Learning outside in a natural environment can double the attention span, new research finds.
The study of 9 and 10-year-olds found that when taught outside, they became more attentive and engaged.
Because of the ‘nature effect’, teachers were able to teach for twice as long as an indoor lesson.
Parks, trees and wildlife have been shown in many studies to increase the attention, motivation and physical activity of adults.
Studies have already shown that students demonstrate higher attention when they have a view of greenery from their classroom.
This study takes it to the next logical step.
Dr Ming Kuo, the study’s first author, said:
“We wanted to see if we could put the nature effect to work in a school setting.
If you took a bunch of squirmy third-graders outdoors for lessons, would they show a benefit of having a lesson in nature, or would they just be bouncing off the walls afterward?”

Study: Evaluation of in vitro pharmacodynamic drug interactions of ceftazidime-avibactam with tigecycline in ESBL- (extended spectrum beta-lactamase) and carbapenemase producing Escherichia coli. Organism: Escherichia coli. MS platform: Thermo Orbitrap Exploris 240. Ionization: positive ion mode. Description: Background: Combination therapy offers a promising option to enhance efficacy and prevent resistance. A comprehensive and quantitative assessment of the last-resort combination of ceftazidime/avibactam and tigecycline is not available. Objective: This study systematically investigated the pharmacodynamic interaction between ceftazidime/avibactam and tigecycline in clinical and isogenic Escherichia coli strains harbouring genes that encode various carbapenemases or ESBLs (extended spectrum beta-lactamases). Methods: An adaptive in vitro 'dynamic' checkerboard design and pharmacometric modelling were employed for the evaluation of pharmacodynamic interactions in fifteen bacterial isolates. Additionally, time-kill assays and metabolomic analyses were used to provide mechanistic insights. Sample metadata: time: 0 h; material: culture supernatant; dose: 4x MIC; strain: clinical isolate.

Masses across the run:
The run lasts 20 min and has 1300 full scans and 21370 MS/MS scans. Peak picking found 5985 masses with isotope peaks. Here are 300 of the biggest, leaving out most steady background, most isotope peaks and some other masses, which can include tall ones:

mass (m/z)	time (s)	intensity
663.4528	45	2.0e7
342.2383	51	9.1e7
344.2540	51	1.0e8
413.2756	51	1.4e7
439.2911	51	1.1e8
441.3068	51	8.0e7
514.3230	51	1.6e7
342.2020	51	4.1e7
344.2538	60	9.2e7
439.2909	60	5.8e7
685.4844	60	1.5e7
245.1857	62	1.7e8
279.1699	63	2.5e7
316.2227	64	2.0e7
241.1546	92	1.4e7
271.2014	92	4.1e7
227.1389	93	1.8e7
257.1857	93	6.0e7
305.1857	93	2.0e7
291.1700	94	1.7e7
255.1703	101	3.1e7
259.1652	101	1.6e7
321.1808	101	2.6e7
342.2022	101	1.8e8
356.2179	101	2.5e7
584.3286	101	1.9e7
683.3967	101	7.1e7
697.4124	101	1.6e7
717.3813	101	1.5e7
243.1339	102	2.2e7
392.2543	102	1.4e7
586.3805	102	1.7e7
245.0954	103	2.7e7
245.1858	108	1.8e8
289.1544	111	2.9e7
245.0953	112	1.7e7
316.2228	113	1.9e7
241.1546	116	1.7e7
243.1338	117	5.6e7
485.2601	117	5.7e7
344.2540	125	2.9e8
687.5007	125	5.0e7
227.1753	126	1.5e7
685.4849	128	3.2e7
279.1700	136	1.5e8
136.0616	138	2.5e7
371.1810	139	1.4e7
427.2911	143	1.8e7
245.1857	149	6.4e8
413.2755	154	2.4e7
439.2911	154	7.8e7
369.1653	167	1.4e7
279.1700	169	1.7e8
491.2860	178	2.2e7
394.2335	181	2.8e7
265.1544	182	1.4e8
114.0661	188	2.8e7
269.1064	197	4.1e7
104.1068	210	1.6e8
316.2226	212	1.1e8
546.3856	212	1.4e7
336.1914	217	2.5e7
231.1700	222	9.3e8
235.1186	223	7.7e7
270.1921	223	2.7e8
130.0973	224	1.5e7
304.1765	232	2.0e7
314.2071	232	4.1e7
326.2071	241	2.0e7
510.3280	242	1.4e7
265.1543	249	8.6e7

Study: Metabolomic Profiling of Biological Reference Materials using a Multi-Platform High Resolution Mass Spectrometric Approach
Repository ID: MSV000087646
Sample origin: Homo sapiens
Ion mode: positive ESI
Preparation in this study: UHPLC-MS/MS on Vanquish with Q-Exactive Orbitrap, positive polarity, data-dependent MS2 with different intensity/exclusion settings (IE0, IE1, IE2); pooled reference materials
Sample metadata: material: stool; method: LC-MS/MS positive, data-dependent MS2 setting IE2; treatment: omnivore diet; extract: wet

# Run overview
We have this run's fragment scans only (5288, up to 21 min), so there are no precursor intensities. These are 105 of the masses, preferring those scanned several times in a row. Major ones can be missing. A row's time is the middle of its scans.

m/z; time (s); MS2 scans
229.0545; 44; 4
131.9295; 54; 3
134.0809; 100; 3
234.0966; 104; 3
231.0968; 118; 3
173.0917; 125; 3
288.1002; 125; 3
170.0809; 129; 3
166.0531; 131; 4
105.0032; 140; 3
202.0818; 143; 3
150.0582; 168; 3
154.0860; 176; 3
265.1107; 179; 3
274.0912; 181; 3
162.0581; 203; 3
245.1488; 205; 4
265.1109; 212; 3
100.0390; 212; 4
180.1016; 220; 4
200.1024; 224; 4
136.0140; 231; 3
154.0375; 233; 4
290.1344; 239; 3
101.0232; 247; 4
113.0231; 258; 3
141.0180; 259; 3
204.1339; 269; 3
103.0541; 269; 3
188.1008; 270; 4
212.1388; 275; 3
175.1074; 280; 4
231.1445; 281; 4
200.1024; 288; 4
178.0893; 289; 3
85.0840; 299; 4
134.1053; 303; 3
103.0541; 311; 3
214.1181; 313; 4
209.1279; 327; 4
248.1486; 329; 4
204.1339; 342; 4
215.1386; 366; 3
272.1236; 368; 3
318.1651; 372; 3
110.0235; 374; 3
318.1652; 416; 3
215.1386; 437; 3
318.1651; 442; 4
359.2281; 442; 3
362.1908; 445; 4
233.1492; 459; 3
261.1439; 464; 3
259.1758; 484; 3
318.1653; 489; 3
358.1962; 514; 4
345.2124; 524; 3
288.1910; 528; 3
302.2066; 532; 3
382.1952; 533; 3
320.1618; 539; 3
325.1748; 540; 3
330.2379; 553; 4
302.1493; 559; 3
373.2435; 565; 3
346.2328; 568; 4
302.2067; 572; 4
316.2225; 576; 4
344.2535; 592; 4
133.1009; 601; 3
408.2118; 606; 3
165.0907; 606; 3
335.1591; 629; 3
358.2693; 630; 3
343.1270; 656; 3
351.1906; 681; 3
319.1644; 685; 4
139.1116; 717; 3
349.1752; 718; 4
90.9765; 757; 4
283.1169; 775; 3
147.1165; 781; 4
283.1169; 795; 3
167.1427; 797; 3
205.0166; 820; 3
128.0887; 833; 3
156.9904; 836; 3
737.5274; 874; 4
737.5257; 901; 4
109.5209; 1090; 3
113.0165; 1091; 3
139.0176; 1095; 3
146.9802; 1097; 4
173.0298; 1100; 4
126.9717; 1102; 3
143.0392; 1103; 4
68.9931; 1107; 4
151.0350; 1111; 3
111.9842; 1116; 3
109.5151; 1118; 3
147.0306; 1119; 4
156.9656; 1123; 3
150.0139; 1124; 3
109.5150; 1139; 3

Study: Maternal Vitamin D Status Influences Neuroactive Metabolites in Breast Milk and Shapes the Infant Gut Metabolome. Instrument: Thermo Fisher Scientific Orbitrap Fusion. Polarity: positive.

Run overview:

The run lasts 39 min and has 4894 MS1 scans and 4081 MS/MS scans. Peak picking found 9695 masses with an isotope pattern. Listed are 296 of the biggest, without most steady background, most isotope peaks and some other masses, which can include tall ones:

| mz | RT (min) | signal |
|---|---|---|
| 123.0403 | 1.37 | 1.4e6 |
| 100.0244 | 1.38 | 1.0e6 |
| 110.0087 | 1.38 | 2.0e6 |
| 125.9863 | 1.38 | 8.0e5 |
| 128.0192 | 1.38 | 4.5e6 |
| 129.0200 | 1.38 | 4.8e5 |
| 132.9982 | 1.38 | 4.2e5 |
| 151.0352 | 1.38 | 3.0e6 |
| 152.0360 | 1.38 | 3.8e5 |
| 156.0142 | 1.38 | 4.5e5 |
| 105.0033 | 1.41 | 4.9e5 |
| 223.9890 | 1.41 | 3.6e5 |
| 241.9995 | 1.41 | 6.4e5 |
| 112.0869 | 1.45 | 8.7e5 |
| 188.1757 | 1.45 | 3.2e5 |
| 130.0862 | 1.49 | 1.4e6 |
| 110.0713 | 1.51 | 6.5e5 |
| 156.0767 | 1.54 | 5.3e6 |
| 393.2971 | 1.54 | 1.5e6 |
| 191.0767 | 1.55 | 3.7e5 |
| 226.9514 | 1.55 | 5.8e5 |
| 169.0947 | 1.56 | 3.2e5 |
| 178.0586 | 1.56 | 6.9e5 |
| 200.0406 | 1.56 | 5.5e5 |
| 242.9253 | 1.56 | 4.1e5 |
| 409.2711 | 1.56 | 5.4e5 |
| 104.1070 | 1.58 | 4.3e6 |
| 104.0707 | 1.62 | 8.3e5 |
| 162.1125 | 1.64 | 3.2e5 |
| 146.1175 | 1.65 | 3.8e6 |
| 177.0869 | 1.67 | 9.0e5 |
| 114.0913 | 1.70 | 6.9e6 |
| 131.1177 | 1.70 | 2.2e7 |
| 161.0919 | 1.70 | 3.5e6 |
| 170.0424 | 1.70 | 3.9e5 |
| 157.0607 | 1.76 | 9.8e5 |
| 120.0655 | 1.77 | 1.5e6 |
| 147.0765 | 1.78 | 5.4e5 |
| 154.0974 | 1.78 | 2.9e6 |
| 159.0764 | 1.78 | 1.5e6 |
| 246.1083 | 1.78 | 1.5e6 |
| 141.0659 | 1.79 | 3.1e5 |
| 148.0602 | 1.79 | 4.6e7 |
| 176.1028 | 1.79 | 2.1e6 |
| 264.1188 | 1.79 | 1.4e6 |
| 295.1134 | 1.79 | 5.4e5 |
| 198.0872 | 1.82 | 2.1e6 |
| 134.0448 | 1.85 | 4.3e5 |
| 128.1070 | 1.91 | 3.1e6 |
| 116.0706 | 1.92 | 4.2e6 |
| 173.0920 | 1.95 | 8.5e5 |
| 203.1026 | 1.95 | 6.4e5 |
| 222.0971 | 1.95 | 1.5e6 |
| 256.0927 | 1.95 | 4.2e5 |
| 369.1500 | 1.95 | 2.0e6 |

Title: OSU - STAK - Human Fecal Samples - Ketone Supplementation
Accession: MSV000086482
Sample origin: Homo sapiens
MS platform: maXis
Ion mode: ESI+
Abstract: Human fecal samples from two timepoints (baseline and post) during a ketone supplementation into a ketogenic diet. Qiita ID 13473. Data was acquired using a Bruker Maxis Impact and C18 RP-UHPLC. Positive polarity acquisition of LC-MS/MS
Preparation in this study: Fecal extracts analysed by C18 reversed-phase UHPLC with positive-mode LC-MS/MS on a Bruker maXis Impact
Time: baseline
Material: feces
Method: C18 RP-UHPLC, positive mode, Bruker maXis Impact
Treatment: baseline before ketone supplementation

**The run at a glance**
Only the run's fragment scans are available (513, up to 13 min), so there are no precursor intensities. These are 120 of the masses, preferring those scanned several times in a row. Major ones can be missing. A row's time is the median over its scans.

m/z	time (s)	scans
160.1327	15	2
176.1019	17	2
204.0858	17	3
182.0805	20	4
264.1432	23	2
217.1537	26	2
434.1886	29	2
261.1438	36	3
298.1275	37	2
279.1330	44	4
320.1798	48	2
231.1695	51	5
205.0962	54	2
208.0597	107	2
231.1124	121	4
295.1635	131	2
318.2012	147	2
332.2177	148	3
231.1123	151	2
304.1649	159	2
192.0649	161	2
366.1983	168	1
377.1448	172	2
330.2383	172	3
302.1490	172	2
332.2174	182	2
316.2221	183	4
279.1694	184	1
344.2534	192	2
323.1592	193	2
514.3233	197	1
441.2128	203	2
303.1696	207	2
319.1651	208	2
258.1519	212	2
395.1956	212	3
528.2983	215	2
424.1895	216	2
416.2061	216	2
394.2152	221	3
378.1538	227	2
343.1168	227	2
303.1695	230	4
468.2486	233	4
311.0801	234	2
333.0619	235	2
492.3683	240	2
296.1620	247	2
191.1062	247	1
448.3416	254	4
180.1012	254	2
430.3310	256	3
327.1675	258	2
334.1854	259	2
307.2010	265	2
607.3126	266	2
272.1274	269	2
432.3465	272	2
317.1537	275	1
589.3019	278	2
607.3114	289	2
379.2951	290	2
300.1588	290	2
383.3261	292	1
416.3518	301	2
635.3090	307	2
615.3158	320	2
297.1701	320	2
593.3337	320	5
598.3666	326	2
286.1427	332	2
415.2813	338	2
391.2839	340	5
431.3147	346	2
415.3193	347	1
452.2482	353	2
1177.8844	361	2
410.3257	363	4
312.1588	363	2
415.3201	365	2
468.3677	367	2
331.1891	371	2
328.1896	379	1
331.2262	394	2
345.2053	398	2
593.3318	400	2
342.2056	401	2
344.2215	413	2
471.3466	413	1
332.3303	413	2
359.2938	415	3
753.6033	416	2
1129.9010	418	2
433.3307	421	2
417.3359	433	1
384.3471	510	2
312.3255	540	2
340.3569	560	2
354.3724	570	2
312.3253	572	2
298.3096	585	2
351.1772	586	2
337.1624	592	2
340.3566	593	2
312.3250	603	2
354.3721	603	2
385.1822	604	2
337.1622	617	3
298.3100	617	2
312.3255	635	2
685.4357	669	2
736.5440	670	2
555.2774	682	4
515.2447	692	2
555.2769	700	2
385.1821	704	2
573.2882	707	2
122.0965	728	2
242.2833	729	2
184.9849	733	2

For the study, teachers held classes indoors and outdoors and compared the difference.
They counted the number of times they had to tell children to sit down and refocus on their work.
The results showed that children were more engaged during the outdoor session.
Outdoors, the teacher only had to redirect their attention half as many times.
The research also included a teacher who was skeptical about the benefits of teaching outdoors.
Dr Kuo said:
“Our teachers were able to teach uninterrupted for almost twice as long at a time after the outdoor lesson, and we saw the nature effect with our skeptical teacher as well.
We’re excited to discover a way to teach students and refresh their minds for the next lesson at the same time.
Teachers can have their cake and eat it too.”
→ Explore PsyBlog’s ebooks, all written by Dr Jeremy Dean:
The study was published in the journal Frontiers in Psychology (Kuo et al., 2018).